He revealed that this 1947 play, in which the Master imagined a Nazi occupied Britain, was the one Coward work he had never up until now encountered in a theatre. And that gives you the measure of the enterprise and boldness of the Touring Partnership's achievement in staging a play that is not only a fascinating curiosity but one that requires an expensively large cast.
Set in the saloon bar of a London pub, called (with arm-twisting coyness) The Shy Gazelle, Peace in Our Time is Coward in his This Happy Breed mode, extolling the virtues of lower-middle-class English integrity. It's the salt-of-the-earth pub-running Shattock family whose children bravely devote themselves to perilous Resistance work and remain silent under torture. It's the affected chattering classes who become collaborators.
Presented as a precious, selfseeking bitch, Chorley Bannister (Jeremy Clyde), the editor of Forethought, is seen oiling up to a German director and rhapsodising over his Covent Garden Rosenkavalier. This prompts a tart response from one of the female customers who sarcastically proclaims that the rise in the level of Kultur has made the grateful Brits glad to have been invaded. "`Thank God', we said to ourselves, `at last we shall really be able to understand opera'." The similarities between Nol Coward and George Orwell are not numerous but they were certainly at one in the belief that it would be the intellectuals of this country who'd be the first to capitulate to an occupying power.
Irony is portrayed as a "secret weapon" of the English. Janet Braid, a sharp-minded, good-hearted regular played most attractively by Angela Down, tells Rob Edwards's SS officer that "laced with humour and hatred, it can sometimes be very effective". Not that in wartime their sense of irony never fails the Brits, as Coward had cause to recognise in 1943 when his patriotic, archly disingenuous song "Don't Let's Be Beastly to the Germans" was initially blocked by the censor on the grounds that there were lines in it that Goebbels could twist.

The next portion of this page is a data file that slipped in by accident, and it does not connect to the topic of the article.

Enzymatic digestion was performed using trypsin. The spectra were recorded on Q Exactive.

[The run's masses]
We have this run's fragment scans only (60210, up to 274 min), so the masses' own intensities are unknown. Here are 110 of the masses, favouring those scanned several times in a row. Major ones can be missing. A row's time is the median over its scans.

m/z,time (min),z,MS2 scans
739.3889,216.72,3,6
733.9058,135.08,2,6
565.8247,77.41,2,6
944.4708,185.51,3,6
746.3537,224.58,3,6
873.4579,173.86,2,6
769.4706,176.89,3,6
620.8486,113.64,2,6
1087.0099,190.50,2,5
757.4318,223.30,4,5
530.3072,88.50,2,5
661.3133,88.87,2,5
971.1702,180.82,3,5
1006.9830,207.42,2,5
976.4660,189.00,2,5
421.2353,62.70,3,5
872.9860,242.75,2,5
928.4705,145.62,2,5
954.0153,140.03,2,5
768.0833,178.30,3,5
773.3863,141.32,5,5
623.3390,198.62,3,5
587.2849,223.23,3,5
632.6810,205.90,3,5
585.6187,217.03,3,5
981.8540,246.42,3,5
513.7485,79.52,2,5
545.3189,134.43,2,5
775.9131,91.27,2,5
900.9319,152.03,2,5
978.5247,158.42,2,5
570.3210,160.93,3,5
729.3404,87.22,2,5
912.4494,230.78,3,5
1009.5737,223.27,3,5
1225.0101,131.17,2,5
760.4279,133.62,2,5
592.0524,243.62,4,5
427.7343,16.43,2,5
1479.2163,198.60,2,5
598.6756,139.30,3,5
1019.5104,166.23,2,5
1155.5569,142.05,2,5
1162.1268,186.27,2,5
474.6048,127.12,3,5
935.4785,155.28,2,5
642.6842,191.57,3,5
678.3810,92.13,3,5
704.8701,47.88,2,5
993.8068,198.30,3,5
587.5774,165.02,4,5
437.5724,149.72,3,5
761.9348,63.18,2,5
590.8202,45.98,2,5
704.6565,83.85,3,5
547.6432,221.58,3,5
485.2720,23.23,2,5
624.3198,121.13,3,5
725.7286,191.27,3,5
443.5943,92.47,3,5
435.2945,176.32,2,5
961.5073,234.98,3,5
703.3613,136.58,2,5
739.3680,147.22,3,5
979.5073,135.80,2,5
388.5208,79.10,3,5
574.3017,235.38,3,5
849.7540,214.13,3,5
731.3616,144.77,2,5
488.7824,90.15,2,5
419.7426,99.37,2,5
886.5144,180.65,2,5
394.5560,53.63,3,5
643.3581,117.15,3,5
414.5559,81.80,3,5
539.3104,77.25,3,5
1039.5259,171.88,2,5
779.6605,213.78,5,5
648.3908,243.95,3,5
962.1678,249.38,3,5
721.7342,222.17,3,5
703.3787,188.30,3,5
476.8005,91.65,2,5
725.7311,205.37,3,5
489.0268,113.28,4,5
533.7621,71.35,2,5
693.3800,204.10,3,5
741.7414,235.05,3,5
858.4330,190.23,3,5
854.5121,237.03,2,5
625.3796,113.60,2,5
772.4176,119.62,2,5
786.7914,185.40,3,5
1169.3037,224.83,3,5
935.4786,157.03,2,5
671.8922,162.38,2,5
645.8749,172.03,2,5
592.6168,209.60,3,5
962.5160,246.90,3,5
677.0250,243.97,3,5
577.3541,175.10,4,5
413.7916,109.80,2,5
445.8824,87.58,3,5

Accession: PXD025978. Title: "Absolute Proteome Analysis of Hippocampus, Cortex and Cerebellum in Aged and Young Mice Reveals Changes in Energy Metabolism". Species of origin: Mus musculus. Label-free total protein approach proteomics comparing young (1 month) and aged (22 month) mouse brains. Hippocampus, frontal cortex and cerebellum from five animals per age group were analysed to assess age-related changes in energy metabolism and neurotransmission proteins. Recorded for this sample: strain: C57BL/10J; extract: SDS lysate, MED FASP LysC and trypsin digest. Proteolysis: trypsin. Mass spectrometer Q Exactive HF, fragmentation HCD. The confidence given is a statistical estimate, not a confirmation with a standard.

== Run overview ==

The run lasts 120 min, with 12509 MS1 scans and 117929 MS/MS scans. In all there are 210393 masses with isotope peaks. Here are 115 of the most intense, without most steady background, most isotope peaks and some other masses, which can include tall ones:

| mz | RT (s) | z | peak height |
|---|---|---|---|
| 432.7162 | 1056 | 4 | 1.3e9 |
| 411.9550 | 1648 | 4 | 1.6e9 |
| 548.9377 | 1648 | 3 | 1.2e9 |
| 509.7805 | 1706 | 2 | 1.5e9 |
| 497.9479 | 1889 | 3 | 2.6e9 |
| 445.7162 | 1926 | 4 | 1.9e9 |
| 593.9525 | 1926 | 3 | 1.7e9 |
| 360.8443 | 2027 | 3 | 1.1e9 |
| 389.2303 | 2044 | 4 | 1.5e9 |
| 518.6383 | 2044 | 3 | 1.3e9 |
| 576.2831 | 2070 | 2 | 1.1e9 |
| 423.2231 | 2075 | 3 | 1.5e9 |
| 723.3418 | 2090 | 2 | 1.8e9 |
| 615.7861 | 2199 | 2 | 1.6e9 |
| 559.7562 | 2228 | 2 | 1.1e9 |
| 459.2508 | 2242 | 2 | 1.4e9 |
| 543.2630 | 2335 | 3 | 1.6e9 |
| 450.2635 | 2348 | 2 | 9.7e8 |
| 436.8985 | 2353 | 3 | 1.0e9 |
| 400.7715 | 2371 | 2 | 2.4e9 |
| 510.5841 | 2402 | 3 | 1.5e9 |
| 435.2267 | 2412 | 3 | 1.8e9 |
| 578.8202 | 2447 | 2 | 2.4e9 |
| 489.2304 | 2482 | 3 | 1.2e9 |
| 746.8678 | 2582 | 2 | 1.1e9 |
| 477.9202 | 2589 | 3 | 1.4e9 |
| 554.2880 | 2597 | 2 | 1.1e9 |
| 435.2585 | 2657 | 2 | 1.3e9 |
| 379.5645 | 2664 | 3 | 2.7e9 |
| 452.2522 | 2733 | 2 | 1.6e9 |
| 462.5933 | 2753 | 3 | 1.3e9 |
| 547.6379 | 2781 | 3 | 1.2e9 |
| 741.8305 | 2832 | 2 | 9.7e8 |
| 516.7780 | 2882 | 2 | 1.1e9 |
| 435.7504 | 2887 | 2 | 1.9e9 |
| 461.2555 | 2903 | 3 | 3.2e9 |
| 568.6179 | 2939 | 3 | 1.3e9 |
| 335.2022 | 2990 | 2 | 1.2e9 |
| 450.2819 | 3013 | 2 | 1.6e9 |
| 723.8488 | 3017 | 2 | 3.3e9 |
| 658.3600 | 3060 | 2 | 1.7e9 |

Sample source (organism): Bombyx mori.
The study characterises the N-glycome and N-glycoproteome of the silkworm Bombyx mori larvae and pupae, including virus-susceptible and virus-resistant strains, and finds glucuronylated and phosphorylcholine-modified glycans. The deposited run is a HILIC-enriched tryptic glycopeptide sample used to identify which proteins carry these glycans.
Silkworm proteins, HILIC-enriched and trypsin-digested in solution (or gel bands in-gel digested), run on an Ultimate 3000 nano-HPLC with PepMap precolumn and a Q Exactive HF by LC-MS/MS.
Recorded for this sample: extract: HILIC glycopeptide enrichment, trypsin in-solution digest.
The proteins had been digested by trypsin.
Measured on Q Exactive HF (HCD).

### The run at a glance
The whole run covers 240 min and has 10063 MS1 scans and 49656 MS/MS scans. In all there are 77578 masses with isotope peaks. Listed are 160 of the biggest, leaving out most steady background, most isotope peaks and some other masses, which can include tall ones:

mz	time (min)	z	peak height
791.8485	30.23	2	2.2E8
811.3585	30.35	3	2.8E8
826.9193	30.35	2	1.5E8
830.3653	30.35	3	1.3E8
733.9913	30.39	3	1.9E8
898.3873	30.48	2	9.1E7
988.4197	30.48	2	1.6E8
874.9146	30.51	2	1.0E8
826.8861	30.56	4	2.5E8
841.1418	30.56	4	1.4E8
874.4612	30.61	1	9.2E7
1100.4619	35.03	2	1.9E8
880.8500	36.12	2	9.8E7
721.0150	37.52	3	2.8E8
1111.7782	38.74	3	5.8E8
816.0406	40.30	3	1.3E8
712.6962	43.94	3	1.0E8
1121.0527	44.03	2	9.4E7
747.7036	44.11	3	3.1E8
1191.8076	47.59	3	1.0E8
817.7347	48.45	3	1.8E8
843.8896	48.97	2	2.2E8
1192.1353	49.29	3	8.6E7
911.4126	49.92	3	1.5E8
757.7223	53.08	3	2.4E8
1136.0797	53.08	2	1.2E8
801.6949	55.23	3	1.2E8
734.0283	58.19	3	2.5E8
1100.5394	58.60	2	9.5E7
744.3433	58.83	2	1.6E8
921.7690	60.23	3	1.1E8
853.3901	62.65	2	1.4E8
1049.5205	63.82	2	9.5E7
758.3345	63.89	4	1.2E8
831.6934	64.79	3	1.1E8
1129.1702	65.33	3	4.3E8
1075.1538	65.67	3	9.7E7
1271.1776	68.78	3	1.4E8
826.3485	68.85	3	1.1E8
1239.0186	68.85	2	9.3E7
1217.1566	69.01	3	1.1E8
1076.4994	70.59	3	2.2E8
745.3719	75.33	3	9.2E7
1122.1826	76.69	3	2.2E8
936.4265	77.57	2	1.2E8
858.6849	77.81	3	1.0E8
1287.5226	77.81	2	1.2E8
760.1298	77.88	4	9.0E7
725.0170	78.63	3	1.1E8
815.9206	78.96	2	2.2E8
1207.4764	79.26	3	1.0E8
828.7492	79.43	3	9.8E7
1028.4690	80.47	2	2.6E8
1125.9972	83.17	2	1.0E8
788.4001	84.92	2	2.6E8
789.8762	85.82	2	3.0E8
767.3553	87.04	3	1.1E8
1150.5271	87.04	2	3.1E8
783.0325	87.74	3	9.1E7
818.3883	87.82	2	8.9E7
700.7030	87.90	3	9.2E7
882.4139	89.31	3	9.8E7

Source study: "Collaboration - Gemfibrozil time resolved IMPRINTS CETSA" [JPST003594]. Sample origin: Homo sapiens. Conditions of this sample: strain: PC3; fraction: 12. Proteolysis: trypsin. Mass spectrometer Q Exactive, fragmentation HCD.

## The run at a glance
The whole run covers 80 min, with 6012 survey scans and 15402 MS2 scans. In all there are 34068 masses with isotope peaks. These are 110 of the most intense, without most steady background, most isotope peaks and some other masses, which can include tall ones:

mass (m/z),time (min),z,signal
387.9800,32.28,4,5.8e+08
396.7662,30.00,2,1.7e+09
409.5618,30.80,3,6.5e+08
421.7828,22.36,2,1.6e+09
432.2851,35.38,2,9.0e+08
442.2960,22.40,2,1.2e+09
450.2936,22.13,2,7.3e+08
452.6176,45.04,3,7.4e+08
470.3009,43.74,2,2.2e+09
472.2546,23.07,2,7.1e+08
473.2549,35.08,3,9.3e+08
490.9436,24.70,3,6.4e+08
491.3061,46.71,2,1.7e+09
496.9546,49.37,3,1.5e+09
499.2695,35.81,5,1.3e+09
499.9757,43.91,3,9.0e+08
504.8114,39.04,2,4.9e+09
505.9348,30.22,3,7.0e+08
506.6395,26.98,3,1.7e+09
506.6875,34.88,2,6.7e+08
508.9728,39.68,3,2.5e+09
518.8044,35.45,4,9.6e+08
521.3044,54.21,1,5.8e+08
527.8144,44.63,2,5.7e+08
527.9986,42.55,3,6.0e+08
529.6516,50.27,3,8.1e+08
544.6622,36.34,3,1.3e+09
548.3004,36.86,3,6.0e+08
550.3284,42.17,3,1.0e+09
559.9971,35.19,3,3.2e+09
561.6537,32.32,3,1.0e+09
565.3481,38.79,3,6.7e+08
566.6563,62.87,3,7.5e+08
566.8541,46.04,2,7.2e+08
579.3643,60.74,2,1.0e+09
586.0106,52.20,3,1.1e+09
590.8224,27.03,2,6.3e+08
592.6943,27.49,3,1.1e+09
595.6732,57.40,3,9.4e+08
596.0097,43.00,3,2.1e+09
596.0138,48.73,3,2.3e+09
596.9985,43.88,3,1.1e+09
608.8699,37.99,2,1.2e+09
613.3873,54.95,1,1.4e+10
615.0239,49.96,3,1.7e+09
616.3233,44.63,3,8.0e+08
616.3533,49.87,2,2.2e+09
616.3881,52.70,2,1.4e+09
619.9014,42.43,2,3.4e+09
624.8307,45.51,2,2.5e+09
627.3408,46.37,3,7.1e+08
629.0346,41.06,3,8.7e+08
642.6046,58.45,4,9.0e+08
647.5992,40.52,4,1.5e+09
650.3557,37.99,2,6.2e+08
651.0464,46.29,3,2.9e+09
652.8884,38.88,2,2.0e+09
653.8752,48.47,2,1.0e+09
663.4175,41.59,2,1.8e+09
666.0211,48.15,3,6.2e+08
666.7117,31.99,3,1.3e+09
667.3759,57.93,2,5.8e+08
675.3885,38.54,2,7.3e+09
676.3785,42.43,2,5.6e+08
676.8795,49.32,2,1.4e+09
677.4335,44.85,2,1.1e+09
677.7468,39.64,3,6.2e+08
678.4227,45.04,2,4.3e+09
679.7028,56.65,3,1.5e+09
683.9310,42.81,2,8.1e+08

The play is enveloped by a further irony in that it's a hymn to Britain written at a time when, as we know from the diaries, Coward thought the country was going to the dogs, a decline begun at Munich and resumed when Churchill was rejected by the electorate. You can sense that dislike in a speech where one of the women refers to the class wars and political squabbling that would have divided the country, had we won the Battle of Britain.
If Wyn Jones's characterful, skilfully orchestrated production doesn't persuade you that this is a particularly good play, it grips you throughout and establishes Peace in Our Time as a highly intriguing phenomenon. "Shakespeare was second to none in commercialising patriotism," one of the characters says, but that's just Coward being falsely modest.
n Richmond box-office: 0181-940 0088 (ends tonight). At Cardiff New Theatre (01222-394 844), March 21-25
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